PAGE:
Four different days this week we started class with a writing prompt. I searched Google for some images that would work with my class.  I lead the students through brainstorming activities for each of the prompts with the following learning targets and goals in mind:

  • I know that following the writing process can lead to quality writing.
  • I can use my brainstorming to write a complete paragraph with grade-appropriate vocabulary and language.

 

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  • On Day 1, students had to create a web or list.
  • On Day 2, they completed a graphic organizer that resembled a comic strip. They had a choice to write or draw the events.
  • On Day 3, we had a discussion about Author’s Purpose and they listed the 5 purposes in their journal.
  • On Day 4, we made a T-chart for cause and effect.

My goal is to get them in the habit of doing a pre-writing or brainstorming activity every time they write. I see too many disorganized, off-topic responses.  I also tried to use a variety of activities to meet the needs of all types of learners.  Eventually they will get to choose their own strategy.

I created a rubric/checklist for grading their Writing Notebooks. I am trying to use this sheet for documentation as well. Every student received a copy and they had some time to self-evaluate before turning everything in.

Click the links below to access PDF files:

Refugee Writing Prompts

Writing Notebook Rubric Checklist

I’ll be excited to share in the coming weeks because we are participating in the Global Read Aloud!! I’m hoping for some great collaboration with other schools. Have a great week!

Week 5: Cutting Text Evidence and a Mentor Sentence Mash-Up

Cutting Text Evidence

This week I had my students literally extract their evidence out of their articles, by cutting and pasting sentences into a graphic organizer.

By physically cutting it and placing it in the appropriate box, I was hoping to show that citing text evidence requires you take words right from the text. 

We cut up three articles we had read over the past week or so; they all had a similar theme (overcoming hardships).   It was very easy for those who had annotated!!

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Language and Author’s Purpose Mash-Up

In order to review and practice author’s purpose and introduce direct objects, I decided to make sentences for my 8th graders that not only had direct objects in them, but were able to be analyzed for author’s purpose. In the 7th grade, they worked on helping verbs and author’s purpose.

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This young lady was ready to go with an assortment of markers and highlighters.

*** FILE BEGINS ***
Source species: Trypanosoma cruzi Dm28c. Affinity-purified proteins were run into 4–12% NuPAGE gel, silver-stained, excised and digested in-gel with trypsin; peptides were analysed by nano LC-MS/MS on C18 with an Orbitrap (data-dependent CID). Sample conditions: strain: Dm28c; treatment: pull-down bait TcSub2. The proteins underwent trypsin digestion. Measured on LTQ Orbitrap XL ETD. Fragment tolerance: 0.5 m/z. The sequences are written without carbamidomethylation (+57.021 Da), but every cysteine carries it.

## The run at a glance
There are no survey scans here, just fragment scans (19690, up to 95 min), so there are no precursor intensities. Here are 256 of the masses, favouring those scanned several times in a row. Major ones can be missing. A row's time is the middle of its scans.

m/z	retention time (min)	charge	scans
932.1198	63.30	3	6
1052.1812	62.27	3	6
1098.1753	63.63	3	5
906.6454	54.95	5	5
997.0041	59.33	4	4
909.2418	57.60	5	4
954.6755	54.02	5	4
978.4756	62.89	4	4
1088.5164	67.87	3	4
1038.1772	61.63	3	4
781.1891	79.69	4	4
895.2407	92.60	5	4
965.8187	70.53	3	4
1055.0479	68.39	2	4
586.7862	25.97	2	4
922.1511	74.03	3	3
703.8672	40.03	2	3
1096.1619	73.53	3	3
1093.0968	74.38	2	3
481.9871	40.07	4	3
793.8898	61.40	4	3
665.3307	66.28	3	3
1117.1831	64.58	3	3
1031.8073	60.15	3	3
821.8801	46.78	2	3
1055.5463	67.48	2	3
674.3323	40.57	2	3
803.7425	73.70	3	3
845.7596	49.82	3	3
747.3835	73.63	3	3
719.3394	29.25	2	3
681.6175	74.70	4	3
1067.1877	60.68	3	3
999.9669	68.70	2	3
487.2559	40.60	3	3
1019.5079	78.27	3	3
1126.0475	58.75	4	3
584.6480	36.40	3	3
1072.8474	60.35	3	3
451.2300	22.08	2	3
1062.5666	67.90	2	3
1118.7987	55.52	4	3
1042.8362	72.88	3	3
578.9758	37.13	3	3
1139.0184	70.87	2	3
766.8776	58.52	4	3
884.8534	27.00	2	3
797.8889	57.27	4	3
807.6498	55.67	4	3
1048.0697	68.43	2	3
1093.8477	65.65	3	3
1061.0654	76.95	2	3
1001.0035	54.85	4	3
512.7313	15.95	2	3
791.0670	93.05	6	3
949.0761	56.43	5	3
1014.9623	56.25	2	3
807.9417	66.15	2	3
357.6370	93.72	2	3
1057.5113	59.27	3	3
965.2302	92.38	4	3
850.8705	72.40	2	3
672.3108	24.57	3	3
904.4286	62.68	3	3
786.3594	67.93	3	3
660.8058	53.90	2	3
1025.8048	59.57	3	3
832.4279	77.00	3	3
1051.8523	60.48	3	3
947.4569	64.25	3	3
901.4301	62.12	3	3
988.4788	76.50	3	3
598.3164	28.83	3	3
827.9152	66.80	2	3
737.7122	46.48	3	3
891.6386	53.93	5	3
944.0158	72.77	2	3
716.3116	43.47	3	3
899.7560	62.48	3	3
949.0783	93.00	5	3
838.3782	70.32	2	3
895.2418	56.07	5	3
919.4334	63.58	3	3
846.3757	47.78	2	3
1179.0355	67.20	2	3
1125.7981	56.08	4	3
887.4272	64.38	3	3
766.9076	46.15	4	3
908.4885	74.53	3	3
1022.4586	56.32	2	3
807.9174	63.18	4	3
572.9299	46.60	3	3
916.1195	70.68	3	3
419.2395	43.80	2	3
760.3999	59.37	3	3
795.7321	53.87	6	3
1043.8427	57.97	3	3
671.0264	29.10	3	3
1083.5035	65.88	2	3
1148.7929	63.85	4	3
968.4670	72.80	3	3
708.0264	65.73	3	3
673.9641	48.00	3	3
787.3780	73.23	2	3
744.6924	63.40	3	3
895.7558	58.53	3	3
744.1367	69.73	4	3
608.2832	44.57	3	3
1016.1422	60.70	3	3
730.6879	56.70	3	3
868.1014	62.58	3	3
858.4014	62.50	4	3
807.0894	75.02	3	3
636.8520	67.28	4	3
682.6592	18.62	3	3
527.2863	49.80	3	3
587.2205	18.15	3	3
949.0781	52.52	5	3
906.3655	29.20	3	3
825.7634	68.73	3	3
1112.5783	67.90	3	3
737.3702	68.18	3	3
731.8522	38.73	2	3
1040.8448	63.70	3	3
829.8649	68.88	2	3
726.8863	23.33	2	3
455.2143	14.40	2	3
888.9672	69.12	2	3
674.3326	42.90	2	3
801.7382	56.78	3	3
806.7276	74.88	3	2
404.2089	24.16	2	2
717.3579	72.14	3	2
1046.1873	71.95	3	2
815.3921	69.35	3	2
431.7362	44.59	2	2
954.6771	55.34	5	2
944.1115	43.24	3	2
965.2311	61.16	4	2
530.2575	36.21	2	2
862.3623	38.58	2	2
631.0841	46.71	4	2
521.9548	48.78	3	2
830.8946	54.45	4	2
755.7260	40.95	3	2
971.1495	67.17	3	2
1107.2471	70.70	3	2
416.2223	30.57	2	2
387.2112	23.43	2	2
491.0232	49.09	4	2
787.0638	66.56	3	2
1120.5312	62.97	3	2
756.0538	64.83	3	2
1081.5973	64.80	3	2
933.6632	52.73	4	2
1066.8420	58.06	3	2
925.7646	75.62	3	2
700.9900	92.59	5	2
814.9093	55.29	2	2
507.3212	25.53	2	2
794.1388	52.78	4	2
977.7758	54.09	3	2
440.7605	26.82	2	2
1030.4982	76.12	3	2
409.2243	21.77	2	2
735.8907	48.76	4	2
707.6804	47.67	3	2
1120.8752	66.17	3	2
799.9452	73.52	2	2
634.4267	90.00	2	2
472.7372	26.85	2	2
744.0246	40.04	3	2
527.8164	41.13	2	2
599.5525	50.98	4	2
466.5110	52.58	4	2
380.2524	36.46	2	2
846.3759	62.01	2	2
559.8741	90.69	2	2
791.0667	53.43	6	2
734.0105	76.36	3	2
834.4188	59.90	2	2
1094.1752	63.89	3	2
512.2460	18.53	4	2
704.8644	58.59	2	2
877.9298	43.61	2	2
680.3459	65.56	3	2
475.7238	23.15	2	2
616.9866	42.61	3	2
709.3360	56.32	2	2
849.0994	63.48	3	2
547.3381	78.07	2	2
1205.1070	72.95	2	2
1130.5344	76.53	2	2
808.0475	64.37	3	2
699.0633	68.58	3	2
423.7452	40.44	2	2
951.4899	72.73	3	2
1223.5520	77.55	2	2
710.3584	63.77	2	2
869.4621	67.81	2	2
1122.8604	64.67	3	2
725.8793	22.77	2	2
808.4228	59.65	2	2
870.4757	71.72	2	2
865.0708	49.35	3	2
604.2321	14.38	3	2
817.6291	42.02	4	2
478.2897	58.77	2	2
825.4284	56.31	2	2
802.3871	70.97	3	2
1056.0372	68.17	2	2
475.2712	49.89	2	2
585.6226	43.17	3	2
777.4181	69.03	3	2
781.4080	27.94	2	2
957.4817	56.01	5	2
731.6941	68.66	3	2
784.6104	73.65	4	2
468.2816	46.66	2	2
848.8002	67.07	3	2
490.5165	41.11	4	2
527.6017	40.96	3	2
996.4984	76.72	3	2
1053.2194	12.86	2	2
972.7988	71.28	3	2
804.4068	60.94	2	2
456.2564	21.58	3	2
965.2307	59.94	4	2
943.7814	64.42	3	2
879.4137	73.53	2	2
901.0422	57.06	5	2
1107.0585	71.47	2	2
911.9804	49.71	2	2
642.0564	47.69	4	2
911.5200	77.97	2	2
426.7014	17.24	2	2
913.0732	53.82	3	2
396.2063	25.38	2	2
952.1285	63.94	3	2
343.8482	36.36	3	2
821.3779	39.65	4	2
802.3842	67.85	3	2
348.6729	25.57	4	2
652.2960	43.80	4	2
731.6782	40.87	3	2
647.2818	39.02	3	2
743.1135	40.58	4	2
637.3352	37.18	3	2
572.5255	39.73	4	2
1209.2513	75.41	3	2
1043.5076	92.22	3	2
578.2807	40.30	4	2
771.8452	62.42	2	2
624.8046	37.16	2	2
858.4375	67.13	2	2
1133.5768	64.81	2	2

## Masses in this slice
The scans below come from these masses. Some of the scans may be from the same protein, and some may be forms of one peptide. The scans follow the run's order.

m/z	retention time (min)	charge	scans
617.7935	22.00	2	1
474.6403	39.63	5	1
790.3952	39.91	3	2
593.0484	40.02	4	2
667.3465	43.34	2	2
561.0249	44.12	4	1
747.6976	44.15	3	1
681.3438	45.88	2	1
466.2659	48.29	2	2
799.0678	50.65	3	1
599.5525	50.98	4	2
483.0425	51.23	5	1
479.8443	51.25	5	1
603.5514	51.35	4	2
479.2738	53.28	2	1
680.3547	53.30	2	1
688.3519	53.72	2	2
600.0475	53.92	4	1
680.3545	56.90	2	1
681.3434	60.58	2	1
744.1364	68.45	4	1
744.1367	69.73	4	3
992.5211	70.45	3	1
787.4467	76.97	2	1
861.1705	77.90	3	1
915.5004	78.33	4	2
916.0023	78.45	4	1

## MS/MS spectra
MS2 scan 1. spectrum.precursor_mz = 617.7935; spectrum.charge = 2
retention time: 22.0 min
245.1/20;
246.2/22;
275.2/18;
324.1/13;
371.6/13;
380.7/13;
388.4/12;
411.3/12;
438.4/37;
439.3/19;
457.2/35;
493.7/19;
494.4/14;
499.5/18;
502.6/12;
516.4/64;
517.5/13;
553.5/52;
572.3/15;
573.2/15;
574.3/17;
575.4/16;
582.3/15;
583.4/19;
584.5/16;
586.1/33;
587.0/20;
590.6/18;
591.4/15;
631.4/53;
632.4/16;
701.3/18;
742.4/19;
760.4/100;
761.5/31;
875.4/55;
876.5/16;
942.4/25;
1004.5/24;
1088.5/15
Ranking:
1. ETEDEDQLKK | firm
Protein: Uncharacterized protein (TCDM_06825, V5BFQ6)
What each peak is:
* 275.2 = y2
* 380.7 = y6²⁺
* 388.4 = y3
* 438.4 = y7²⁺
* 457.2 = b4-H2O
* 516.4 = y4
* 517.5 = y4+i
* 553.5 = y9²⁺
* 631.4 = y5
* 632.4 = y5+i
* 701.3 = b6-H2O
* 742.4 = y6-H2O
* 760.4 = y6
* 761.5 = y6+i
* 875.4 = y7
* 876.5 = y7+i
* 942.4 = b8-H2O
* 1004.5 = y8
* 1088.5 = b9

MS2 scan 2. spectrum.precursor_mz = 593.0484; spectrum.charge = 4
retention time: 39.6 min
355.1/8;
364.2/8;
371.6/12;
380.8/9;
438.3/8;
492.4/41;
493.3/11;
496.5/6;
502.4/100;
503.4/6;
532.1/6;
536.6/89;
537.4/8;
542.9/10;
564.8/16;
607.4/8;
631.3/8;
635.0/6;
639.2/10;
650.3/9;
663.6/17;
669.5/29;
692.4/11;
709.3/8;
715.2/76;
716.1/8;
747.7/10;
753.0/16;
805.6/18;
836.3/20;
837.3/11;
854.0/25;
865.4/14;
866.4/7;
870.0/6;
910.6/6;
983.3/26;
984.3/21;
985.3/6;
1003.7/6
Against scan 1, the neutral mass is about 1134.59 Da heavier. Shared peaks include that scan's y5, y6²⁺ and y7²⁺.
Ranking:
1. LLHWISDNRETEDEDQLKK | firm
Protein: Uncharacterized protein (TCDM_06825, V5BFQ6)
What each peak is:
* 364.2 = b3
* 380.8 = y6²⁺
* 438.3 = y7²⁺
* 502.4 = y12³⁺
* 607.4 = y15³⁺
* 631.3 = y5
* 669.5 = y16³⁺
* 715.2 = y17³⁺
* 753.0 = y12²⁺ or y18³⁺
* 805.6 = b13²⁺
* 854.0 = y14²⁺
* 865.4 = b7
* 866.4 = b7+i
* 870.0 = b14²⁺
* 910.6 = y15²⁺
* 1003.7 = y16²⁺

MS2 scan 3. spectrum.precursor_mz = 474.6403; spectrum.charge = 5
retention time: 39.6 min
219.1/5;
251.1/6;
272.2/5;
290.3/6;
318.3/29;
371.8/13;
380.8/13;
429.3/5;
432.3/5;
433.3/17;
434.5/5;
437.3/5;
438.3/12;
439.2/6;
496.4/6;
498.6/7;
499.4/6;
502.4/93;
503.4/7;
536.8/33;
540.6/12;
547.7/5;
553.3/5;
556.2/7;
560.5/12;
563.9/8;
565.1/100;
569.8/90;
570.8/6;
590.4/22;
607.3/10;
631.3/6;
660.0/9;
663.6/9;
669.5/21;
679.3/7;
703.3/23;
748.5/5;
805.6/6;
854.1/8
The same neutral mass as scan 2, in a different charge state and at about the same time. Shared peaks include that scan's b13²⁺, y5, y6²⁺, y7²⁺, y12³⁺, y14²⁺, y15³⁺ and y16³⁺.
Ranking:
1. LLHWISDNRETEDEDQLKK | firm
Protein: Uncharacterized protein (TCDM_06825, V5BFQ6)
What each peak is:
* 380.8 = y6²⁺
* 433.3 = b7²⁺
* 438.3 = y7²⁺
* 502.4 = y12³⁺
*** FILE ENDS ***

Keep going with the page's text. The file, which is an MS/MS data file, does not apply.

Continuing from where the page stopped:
Students also had to create their own visual representation of Author’s Purpose in the journals next to a page of copied notes in Author’s purpose.

We talked about neatness, adding color, visuals, “smart spelling”, and  including the appropriate information (title, definitions, and examples).

The day they were due, they had to complete a self-evaluation of their work.

Imagine my face when a young man came up to me and said, “You are going to be disappointed in me. It was a crazy week. I didn’t have time.”

Here are a few of the better examples from this assignment:

It was a good week even though I was exhausted beyond belief.  It’s hard to believe we are at midterm already!

Which Outsiders Character are You?

Screenshot 2015-08-09 at 7.44.35 PM

Our 7th graders will be starting out the year with The Outsiders by S.E. Hinton, so I wanted to share the activity I used last winter when I read the book with my Resource Room.

I needed something to hook the kids, and from my experience with the book, the characters can be quite confusing for students.  I decided that I would assign each student a role, and they would represent that character while we read the novel.

Going with the very popular idea of quizzes that we all take on Facebook (Which Disney princess are you? I’m Jasmine!)…I decided to do something similar with my students.

Because I don’t know how to make an actual quiz like that, I just used a Google form and with 8 students, I figured out the results to strategically meet the needs of my individual students.

First, the questions:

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The next day, I handed out the slips of paper one at a time and read the descriptions to the class.  They then inserted the description, as well as a photo I had printed, into a 4 x 6 acrylic picture frame.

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Each day as class started, the students would get their frame and sit it in front of them on their desk. As we sat in a circle, I was able to reference/point to students as we were summarizing.

By having them associate the characters with their classmates, it was easier for them to keep the characters and plot straight.  It was also fun to build suspense and keep students interested.